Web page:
Eight Days a Week

I have 8 days left in Dessau, maybe less if I leave for Berlin over the weekend to see it before my train leaves from there. :( I don’t want to go… I feel like being dragged kicking and screaming away from here! As Abe pointed out though, all good things must come to an end.

Friday night I went to see Marquis de Sade with Janine and Micha. The three-act show was performed at three different stages set up around an old coal factory about half an hour from here. The setting was amazing, with pipes, bars, and catwalks everywhere, and it wasn’t just a set constructed for the show, which made it infinitely cooler. Although there was some minimal talking (in digitized and highly distorted German), the show was mostly ballet-ish dance. The first act was staged vertically along a wall across from the seating, and reminded me of the Cell Block Tango from “Chicago” (in fact, the whole show’s art direction and dance style was similar to Cell Block Tango), albeit much more disturbing. The second was staged more traditionally but still in the round, on a regular stage with lots of candles around the edge. The third was staged with three different sets around the audience, with dance going on in the aisles between us as well.

I think if I’m sitting in an aisle seat, I have to start expecting performers to start interacting with me… at least this time it was just dancers coming and staring at me from six inches away, instead of getting slapped in the face with a wurst like at Viel Lärm um Nichts… The first two were weird, but the third act was where I thought it actually got sick. Between the acts, mutes in black and white leather with riding crops chivvied us along and brandished their riding crops if we looked like we were having fun. Despite their manner, I think they were enjoying it. :P The music was well done for the most part, sort of what you might get if Radiohead wrote a Requiem. The whole thing was awesome, very well done. The art direction was great, it seemed like a really inspired piece.

 

Saturday I went to Dresden with Janine’s mom, and once again it was a chilly gray day like when we went to Potsdam. I also forgot to switch my camera back to autofocus after working in the studio on Friday, so half the pictures I took were horribly out of focus. By the end of the day it warmed up a little and there were some limited patches of blue sky peeking through the clouds.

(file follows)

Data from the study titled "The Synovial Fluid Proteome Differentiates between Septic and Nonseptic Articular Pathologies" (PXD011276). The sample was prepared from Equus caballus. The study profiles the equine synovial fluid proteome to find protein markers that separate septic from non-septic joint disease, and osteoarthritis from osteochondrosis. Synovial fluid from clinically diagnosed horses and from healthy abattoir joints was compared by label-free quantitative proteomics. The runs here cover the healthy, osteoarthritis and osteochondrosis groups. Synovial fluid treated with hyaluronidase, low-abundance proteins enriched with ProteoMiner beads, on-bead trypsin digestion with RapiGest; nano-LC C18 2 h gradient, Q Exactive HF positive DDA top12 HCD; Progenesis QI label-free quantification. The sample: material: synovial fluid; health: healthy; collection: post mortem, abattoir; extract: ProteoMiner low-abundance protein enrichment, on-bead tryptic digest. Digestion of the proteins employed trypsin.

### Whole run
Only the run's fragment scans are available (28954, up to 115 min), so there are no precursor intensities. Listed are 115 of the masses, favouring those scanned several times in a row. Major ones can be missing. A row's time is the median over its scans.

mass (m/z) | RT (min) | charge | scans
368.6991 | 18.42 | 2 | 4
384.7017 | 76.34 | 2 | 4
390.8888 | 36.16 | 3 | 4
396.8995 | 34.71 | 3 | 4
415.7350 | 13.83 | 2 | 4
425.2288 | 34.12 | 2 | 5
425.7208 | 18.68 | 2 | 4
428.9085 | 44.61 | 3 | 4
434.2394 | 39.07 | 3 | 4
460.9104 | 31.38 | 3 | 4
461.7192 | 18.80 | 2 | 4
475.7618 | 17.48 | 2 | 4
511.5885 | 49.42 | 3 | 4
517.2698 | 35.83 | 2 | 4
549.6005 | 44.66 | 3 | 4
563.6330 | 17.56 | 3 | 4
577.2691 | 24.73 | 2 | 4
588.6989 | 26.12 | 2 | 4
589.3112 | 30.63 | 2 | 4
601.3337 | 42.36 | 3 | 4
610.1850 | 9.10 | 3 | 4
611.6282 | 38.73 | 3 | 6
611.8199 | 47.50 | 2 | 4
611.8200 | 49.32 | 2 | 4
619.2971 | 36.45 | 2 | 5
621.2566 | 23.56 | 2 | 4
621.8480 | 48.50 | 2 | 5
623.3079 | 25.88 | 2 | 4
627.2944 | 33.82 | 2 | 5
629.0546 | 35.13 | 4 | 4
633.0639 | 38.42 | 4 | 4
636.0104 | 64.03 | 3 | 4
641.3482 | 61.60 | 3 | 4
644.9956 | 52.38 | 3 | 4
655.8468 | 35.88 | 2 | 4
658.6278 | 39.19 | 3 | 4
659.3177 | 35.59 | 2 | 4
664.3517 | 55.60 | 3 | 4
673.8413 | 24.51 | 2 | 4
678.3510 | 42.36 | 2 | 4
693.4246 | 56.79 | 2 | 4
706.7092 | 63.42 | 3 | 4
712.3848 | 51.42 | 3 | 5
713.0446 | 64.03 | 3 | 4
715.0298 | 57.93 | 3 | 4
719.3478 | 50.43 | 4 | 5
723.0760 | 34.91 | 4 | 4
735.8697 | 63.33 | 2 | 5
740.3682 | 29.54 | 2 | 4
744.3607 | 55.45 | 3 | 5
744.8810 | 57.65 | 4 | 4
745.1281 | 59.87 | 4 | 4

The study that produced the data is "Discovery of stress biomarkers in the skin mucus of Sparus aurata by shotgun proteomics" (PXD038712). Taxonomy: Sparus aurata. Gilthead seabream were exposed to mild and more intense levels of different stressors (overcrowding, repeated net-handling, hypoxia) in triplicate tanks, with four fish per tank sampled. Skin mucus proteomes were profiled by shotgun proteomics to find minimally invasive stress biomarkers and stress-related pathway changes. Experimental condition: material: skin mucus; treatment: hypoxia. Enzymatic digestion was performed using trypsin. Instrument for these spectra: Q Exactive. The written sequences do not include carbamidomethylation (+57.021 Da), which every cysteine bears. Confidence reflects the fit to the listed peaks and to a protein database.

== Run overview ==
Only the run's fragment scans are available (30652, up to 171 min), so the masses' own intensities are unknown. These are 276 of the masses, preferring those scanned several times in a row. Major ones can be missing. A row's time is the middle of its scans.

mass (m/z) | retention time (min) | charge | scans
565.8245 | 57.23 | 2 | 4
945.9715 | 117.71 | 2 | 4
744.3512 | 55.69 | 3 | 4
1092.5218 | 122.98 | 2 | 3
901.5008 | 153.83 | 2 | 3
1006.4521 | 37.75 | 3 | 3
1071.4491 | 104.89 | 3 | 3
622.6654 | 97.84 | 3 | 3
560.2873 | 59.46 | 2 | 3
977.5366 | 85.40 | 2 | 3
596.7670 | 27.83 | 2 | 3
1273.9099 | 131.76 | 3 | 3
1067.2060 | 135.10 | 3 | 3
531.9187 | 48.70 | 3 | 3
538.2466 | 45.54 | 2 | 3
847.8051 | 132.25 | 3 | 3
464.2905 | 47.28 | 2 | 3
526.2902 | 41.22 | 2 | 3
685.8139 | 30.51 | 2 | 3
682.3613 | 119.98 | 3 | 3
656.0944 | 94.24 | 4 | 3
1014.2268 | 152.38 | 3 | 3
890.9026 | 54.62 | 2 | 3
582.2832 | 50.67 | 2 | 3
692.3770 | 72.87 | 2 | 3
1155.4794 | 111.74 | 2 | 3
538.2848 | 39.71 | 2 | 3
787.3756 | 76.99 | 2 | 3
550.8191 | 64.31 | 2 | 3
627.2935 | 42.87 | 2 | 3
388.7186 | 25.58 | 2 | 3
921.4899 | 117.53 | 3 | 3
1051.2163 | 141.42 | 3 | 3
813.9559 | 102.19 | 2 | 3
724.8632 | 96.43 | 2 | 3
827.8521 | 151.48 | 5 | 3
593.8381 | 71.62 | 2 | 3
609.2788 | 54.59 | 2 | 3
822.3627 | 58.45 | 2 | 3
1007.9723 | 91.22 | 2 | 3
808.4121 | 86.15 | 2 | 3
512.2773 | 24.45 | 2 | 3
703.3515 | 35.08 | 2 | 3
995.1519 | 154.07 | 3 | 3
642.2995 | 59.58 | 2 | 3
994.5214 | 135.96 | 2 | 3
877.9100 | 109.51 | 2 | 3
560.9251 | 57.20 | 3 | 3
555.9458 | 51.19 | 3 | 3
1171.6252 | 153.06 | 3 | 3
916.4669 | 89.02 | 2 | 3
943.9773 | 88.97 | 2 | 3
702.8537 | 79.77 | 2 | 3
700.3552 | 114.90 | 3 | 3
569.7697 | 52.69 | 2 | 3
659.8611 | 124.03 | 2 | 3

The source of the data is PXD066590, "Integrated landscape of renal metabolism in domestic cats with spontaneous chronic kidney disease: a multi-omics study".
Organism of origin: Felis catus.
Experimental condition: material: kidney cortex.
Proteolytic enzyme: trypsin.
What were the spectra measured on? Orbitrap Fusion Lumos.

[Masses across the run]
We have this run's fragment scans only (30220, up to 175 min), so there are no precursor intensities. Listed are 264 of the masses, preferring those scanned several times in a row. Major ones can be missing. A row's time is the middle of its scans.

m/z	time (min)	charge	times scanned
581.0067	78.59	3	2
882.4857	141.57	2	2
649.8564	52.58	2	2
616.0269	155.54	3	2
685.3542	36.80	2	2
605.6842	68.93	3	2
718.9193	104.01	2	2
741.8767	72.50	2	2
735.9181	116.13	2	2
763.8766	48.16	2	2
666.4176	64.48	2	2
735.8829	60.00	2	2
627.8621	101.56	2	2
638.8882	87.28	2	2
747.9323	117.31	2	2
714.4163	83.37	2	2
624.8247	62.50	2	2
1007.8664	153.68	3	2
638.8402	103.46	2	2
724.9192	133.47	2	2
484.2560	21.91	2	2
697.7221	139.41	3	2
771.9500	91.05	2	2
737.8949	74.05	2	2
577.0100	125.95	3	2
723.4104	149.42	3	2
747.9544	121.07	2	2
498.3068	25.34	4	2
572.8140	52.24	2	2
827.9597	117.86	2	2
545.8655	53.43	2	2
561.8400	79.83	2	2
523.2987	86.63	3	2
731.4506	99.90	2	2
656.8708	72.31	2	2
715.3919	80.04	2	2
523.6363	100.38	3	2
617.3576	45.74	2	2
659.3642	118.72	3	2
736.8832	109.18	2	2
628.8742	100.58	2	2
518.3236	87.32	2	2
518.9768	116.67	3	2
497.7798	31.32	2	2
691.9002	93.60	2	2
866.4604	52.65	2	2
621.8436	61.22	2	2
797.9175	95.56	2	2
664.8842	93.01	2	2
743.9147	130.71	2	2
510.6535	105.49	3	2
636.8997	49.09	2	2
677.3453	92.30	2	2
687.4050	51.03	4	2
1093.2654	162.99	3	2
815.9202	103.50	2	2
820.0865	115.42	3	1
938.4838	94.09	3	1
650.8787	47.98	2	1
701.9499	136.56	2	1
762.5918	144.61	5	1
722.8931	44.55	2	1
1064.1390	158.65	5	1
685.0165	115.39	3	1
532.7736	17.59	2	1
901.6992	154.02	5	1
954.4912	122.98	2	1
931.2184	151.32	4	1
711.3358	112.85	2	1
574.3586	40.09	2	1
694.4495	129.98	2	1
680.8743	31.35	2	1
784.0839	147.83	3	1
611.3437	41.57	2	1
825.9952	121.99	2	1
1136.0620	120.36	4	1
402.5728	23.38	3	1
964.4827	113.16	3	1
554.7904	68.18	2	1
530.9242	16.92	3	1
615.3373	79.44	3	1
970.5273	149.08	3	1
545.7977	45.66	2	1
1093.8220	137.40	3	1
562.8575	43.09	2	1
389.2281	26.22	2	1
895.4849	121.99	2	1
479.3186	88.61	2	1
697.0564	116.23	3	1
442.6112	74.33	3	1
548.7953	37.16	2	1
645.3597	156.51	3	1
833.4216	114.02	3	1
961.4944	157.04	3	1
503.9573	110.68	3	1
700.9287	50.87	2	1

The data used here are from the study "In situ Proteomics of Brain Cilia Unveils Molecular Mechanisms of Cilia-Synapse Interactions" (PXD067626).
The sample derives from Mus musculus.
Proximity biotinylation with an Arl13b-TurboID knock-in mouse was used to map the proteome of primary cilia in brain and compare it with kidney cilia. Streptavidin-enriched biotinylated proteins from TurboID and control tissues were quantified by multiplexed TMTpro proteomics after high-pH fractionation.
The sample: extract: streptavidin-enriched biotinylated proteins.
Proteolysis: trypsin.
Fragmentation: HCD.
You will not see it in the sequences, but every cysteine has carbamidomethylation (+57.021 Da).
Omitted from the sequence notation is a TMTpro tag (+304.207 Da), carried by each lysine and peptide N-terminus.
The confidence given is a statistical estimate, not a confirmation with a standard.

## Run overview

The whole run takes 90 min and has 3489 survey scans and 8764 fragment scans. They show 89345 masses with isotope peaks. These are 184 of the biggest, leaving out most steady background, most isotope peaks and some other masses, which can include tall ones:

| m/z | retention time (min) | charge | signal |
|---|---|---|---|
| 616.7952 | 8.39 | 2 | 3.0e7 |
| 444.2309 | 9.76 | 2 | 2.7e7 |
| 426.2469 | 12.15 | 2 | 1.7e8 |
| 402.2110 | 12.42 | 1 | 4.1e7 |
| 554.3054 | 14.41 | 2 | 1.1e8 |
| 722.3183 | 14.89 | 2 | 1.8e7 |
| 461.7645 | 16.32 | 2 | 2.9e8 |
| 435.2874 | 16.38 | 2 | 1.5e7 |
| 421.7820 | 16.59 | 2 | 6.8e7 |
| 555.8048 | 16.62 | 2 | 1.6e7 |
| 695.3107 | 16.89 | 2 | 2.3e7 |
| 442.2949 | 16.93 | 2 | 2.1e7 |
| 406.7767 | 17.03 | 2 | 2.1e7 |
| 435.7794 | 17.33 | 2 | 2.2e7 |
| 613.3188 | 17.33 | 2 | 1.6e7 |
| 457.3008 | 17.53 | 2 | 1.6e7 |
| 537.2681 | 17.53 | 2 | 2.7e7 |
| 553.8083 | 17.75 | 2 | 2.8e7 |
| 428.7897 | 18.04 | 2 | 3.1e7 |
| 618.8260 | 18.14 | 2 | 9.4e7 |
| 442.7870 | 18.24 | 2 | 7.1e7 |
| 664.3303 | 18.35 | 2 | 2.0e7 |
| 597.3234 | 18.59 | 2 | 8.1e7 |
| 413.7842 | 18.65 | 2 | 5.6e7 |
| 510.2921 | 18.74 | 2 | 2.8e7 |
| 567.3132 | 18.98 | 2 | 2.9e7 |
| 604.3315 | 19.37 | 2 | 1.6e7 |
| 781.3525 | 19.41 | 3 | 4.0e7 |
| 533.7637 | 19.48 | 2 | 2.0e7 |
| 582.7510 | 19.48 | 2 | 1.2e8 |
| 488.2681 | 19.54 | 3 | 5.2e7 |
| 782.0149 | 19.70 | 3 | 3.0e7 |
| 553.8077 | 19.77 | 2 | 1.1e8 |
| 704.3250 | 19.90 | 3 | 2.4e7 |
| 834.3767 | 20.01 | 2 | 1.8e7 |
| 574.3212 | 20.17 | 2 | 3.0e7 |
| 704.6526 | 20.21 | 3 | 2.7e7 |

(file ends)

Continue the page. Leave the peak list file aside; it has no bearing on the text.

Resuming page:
We showed up early and snagged tickets for the very-limited-access Green Vault, where treasures collected by rulers of Dresden were on display. It was incredibly impressive. Entire rooms devoted to works made from amber, mother of pearl, ivory, rock crystal… the list goes on. It was a little ridiculous that people had the resources for all these decorative goblets and chests and things.

After that we went to an art gallery and spent most of the afternoon there. I liked the artist they were featuring, Carl Gustav Carus of Leipzig, a lot. Although I didn’t really take the time to look at the written materials they had on display in addition to the art, it seems he was quite the renaissance man. His work reminded me some of Hudson River School style Romanticism paintings, only without the American Expansionist message and more intimate, rather than so grand. I’d say he’s probably one of my favorite artists now…

The Old Masters Gallery’s pride piece is the Sistine Madonna painting with the two cherubs looking up at her from the bottom, by Rafael, which we saw, and then we bugged out… it was a long day with lots of art, and we wanted to make sure we got to the Frauenkirche before we left Dresden.

The Frauenkirche was beautiful. I was terribly disappointed there was no photography allowed in the house of God… maybe they were worried we’d catch him showering or something. I think it’s an amazing testament to the human race that people from all over the world sent money to rebuild it after it collapsed in the firebombing of Dresden. The incredible altar made me understand better how a tiny mystery cult was able to grow into such a powerful organization capable of fueling countless undertakings and inspiring great works. It truly earned the title of a house of God.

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